assume the role of objective observer and neutral. Abstract conceptualization involves an analytical

approach and conceptual learning. The person with this learning style relies on logical reasoning and

rational evaluation, he/she is object-oriented and learns best in situations that are impersonal and

managed by an authority where the emphasis is on theory and systematic analysis. Active experimentation

indicates an active approach to learning type, action-oriented and based on experimentation.

The person that has this learning style learns best when they can engage in activities such as

projects, homework, or small group discussions. Dislike passive learning situations such as lectures, for


According to Kolb (1984), learning styles are guidelines adaptive of the individual. In the learning

model based on Kolb`s model, designing discipline teaching for Health Education can be described in the

following steps: (1) achievement motivation activity; (2) learning experience

(intuition/perception/discovery information; training in practical/concrete form); (3) reflection / analysis

on experience; (4) conceptualization of experience / abstraction; (5) practical applications / validation /

improvement of conceptualized model .

Every step of the design activity knows didactic elements of specificity but is not detached from

the learning model based on actual experience. Thus, in the stage on achievement motivation activity, the

teacher should take into account “student`s assertion impulse” to achieve a maximum level of students'

motivation to participate in the lesson. In this case it can be suggested several strategies: teacher arouses

students' interest towards the lesson introduction to the subject based on questioning in relation to a life

situation learning subject (Who? What? How? Why?. ..). The questions focus on the lesson topic. Also

can be imagined ice-breaking strategies with motivation role. Successive questions technique generates a

cognitive process of request in students. Satisfied curiosity leads to feeling of pleasure which will further

contribute to the achievement of learning. Ausubel &Robinson (1981, p. 447) considers that “guiding

motivation in the classroom is more than an art”. All students are participating in the lesson this time.

The atmosphere in the classroom at this stage should be a warm, affectionate impregnated yet secured.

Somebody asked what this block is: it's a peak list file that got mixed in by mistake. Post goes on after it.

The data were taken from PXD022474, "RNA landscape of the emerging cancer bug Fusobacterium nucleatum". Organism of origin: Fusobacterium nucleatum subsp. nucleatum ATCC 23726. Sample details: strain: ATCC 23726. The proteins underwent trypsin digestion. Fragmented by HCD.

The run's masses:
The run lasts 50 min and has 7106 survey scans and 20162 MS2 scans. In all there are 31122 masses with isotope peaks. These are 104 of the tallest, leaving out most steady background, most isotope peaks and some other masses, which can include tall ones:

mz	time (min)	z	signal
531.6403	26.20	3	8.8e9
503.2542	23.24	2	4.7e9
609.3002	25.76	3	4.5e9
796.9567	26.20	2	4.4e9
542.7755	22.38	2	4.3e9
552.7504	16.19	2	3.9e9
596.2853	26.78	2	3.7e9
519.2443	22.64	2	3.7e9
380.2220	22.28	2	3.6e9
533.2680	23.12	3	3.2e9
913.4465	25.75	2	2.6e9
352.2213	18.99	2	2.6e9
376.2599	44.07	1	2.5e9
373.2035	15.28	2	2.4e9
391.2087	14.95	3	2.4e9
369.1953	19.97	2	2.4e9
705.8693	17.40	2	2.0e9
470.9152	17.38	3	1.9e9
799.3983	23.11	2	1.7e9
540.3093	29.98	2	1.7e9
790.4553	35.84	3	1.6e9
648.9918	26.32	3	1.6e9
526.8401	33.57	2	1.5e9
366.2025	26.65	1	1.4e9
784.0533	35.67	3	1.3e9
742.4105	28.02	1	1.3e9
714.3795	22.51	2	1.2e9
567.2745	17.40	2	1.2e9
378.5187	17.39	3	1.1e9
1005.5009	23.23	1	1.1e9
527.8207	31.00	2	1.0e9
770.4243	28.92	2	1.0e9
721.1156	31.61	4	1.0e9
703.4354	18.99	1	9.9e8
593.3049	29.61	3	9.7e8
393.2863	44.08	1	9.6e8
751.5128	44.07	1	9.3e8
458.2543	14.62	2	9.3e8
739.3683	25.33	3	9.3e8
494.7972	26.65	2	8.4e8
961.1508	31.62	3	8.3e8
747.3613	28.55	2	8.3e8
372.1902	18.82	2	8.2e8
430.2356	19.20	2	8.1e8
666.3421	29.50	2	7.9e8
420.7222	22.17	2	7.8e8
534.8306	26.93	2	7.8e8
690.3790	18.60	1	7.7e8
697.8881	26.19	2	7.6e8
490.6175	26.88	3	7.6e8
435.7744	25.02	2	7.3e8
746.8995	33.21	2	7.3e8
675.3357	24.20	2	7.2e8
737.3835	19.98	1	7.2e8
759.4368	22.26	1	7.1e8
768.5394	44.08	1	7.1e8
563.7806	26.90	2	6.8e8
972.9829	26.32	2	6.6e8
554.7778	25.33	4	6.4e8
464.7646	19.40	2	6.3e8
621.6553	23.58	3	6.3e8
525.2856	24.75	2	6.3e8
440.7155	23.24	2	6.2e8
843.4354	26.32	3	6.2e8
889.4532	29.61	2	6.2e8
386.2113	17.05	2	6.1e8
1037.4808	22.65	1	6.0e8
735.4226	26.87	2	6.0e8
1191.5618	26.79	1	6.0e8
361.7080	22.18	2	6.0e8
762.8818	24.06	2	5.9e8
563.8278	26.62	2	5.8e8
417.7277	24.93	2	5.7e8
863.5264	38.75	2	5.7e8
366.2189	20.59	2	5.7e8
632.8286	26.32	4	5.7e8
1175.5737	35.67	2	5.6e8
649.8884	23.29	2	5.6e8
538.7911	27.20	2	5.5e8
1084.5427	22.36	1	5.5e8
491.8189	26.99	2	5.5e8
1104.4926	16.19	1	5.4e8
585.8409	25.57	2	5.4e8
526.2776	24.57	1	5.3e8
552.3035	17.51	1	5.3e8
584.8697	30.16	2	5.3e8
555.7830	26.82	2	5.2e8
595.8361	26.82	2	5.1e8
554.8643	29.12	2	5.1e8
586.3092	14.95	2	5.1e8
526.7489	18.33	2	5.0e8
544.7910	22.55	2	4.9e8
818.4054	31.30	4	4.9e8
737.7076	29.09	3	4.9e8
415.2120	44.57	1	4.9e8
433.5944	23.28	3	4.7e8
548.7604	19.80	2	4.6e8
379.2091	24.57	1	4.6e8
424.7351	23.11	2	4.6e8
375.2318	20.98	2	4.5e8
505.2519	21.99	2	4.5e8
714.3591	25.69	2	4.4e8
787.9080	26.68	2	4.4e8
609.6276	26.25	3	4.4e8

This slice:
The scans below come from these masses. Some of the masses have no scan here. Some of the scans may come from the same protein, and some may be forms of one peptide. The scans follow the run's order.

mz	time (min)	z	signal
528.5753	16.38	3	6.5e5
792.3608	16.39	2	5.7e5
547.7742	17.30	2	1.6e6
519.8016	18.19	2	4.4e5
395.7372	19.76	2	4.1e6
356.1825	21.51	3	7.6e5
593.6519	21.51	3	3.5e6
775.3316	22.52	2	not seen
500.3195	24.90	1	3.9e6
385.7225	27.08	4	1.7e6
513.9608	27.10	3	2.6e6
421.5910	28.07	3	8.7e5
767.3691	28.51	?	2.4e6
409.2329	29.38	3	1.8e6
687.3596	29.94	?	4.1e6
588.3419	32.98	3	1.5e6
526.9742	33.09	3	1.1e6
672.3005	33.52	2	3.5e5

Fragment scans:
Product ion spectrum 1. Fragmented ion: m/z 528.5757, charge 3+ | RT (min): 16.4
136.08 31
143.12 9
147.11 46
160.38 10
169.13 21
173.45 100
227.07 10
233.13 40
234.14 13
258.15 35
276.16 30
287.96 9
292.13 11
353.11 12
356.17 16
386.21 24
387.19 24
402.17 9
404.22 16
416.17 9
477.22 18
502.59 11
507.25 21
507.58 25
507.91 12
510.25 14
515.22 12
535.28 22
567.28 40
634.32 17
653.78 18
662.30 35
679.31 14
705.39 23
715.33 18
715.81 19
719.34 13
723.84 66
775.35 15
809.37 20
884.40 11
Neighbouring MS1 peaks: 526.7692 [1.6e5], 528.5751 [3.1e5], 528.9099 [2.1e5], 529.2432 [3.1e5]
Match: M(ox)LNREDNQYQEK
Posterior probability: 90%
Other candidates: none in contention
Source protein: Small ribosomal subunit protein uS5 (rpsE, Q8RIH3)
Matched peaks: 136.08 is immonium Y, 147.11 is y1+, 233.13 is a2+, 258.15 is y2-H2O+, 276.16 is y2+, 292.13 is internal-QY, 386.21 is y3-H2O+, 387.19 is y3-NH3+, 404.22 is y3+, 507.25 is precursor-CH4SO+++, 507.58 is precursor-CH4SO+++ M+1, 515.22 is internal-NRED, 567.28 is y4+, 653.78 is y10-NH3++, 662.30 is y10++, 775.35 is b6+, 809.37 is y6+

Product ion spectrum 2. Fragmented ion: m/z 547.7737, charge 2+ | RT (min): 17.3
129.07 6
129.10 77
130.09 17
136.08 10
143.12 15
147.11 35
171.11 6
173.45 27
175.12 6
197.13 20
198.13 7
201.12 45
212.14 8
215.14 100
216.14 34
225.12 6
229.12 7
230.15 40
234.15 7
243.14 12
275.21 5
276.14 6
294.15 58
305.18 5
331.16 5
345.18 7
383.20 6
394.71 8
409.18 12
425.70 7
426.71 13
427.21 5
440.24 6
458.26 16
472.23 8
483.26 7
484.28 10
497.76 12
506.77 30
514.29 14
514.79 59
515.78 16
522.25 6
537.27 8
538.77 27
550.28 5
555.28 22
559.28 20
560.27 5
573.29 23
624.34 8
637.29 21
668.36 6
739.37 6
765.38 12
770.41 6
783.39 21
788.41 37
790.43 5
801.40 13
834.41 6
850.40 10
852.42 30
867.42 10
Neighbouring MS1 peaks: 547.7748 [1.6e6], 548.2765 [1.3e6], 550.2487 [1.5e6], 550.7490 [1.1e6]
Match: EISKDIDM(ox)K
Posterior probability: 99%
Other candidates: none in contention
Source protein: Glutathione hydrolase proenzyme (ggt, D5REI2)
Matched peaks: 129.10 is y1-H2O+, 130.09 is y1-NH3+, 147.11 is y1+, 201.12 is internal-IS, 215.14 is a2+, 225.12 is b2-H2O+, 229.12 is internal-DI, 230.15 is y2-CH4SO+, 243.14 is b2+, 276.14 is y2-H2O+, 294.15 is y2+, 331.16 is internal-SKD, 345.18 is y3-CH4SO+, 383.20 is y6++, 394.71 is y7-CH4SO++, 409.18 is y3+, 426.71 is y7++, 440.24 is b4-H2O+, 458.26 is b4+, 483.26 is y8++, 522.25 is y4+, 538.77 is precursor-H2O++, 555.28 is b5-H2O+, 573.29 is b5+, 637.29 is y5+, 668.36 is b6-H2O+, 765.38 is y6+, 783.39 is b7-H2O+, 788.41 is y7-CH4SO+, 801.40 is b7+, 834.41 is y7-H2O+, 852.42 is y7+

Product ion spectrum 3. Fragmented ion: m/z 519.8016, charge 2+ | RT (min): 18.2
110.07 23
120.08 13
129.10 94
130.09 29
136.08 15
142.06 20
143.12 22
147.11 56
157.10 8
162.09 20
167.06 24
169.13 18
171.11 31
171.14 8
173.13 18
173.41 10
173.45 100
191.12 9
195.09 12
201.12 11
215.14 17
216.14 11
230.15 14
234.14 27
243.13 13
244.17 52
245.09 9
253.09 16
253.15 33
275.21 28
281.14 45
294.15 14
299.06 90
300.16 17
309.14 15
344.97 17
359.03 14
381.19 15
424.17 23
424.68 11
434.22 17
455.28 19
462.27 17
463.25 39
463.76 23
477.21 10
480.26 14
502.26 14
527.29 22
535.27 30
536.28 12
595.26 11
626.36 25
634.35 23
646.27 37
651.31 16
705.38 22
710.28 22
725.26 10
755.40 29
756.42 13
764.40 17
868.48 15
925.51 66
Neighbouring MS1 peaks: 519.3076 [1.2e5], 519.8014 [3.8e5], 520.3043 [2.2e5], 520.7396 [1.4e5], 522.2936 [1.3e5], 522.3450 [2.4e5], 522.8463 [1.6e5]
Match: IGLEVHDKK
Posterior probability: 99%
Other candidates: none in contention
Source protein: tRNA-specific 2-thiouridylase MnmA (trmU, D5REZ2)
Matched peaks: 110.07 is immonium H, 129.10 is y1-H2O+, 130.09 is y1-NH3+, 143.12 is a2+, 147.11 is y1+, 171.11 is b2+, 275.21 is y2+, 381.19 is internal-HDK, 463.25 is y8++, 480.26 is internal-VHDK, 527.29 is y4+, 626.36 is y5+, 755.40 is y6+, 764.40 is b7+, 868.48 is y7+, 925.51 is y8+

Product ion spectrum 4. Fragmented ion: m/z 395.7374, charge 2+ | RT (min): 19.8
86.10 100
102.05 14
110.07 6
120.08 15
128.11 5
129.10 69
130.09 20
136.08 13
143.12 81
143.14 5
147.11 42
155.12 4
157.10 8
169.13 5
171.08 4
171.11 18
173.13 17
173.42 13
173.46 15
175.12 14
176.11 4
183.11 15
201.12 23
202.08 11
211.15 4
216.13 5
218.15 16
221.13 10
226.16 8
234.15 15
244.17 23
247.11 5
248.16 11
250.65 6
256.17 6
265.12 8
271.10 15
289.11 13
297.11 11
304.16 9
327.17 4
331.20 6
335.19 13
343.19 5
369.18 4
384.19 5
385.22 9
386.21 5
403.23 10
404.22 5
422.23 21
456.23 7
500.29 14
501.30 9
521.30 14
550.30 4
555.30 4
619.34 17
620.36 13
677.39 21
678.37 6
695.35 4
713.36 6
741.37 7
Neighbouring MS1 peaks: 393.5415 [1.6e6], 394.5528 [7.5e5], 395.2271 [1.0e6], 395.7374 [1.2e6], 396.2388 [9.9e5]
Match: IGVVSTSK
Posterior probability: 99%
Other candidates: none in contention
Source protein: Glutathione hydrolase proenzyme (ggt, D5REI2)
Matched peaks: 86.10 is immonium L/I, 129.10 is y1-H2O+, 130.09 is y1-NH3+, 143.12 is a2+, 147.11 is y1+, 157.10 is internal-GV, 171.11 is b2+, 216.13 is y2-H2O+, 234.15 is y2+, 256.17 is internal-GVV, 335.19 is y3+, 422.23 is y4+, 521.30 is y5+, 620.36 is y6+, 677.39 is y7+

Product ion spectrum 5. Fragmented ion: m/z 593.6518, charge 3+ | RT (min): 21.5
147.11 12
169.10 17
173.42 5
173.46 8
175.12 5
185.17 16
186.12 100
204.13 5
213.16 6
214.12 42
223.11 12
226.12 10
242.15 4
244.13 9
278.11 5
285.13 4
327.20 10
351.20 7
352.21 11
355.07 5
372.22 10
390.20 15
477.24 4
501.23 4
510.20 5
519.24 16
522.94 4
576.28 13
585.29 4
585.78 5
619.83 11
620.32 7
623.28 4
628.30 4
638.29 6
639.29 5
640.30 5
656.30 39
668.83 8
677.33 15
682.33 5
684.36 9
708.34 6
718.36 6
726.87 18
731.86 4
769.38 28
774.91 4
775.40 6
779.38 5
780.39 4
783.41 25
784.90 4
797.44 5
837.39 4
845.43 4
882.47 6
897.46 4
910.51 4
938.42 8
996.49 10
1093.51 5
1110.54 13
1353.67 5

The success or failure in learning depends on this stage. The student must realize their own learning

experience. Methods and techniques specific to this stage are the dialogue, brainstorming, role play,

demonstration, etc. Also, these teaching methods could be used in the other stages.

In the stage ,,learning experience/intuition/ discovery information; training in practical / concrete

form" the students are confronting with objective reality, they are offered specific examples of analyzed

subject. At this stage all student`s responses are valued based on the individual experiences. Also, in this

stage, the learning style is active. As methodological suggestions are Phillips 66 method, problem-solving

method, SINECTICA, the mosaic method etc. In this second stage of the Kolb's cycle we identify a

reflective learning style, where students focus on theoretical issues, identification and exploitation of

possible results. Teaching strategies that can be used are deductive and analogical. Teaching method most

commonly used is the observation (systematic, independent).

Conceptualization stage is the stage of the learning experience in which students are reasoning and

find explanation in connection with the subject of learning. It is time of ,,theorist” type of personality,

who in the broad meaning of Kolb's cycle corresponds to the stage of learning generalization. Learning

situations are managed by the teacher.

The step “practical applications/validate or improve the conceptualized model” is based on

different aspects of the object learning experience students had before. Students are oriented towards

achieving learning products. At this stage one can imagine a lot of learning products: from reports,

essays, projects to actions objectified in concrete behaviors in social reality. Kolb's model is a model

approved by the digital generation, permanently concerned with the practical dimension of learning.

Health Education topics is suitable for teaching strategies that fully capitalize experiential

learning. Designing the learning contents must subordinate to the curricular perspective assumed at

educational level. In this way, depending on certain skills-training strategies, the informational contents

gain an instrumental, but also an axiological character. “That means, in the extent that these skills are

related to the educational finalities that are pursued in the learning system and learning process, that the

new paradigmatic openings legitimize the necessity of a reevaluation in terms of curriculum design.” (Esi,

Posteucă, 2014, p. 55)

Research Methodology

The research aims to analyze the perception of the pre-university teachers' opinion (primary,

secondary and high school) who teach "Education for Health" regarding the importance of the model

based on experiential learning - Kolb model - within the discipline's didactics. The research objectives

were: to measure the importance level of using the Kolb model in the didactics of “Education for Health”;

to measure the teachers' satisfaction level regarding the use of the Kolb model in teaching of “Education

for Health”. The methodology we used during the research based on Delphy technique (the method of the

expert group) and for analyzing and interpreting the results was used a bi-dimensional matrix Nice &

Gaps type. The target group was represented by the teachers who teach Health Education in the primary

and lower secondary level and who use teaching strategies based on experiential learning model. Target

group distribution was as follows (Fig.1):

Fig. 1. Distribution of the teachers who implemented the Kolb teaching model

It was found that most teachers who adopt this model are urban teaching at both levels. This is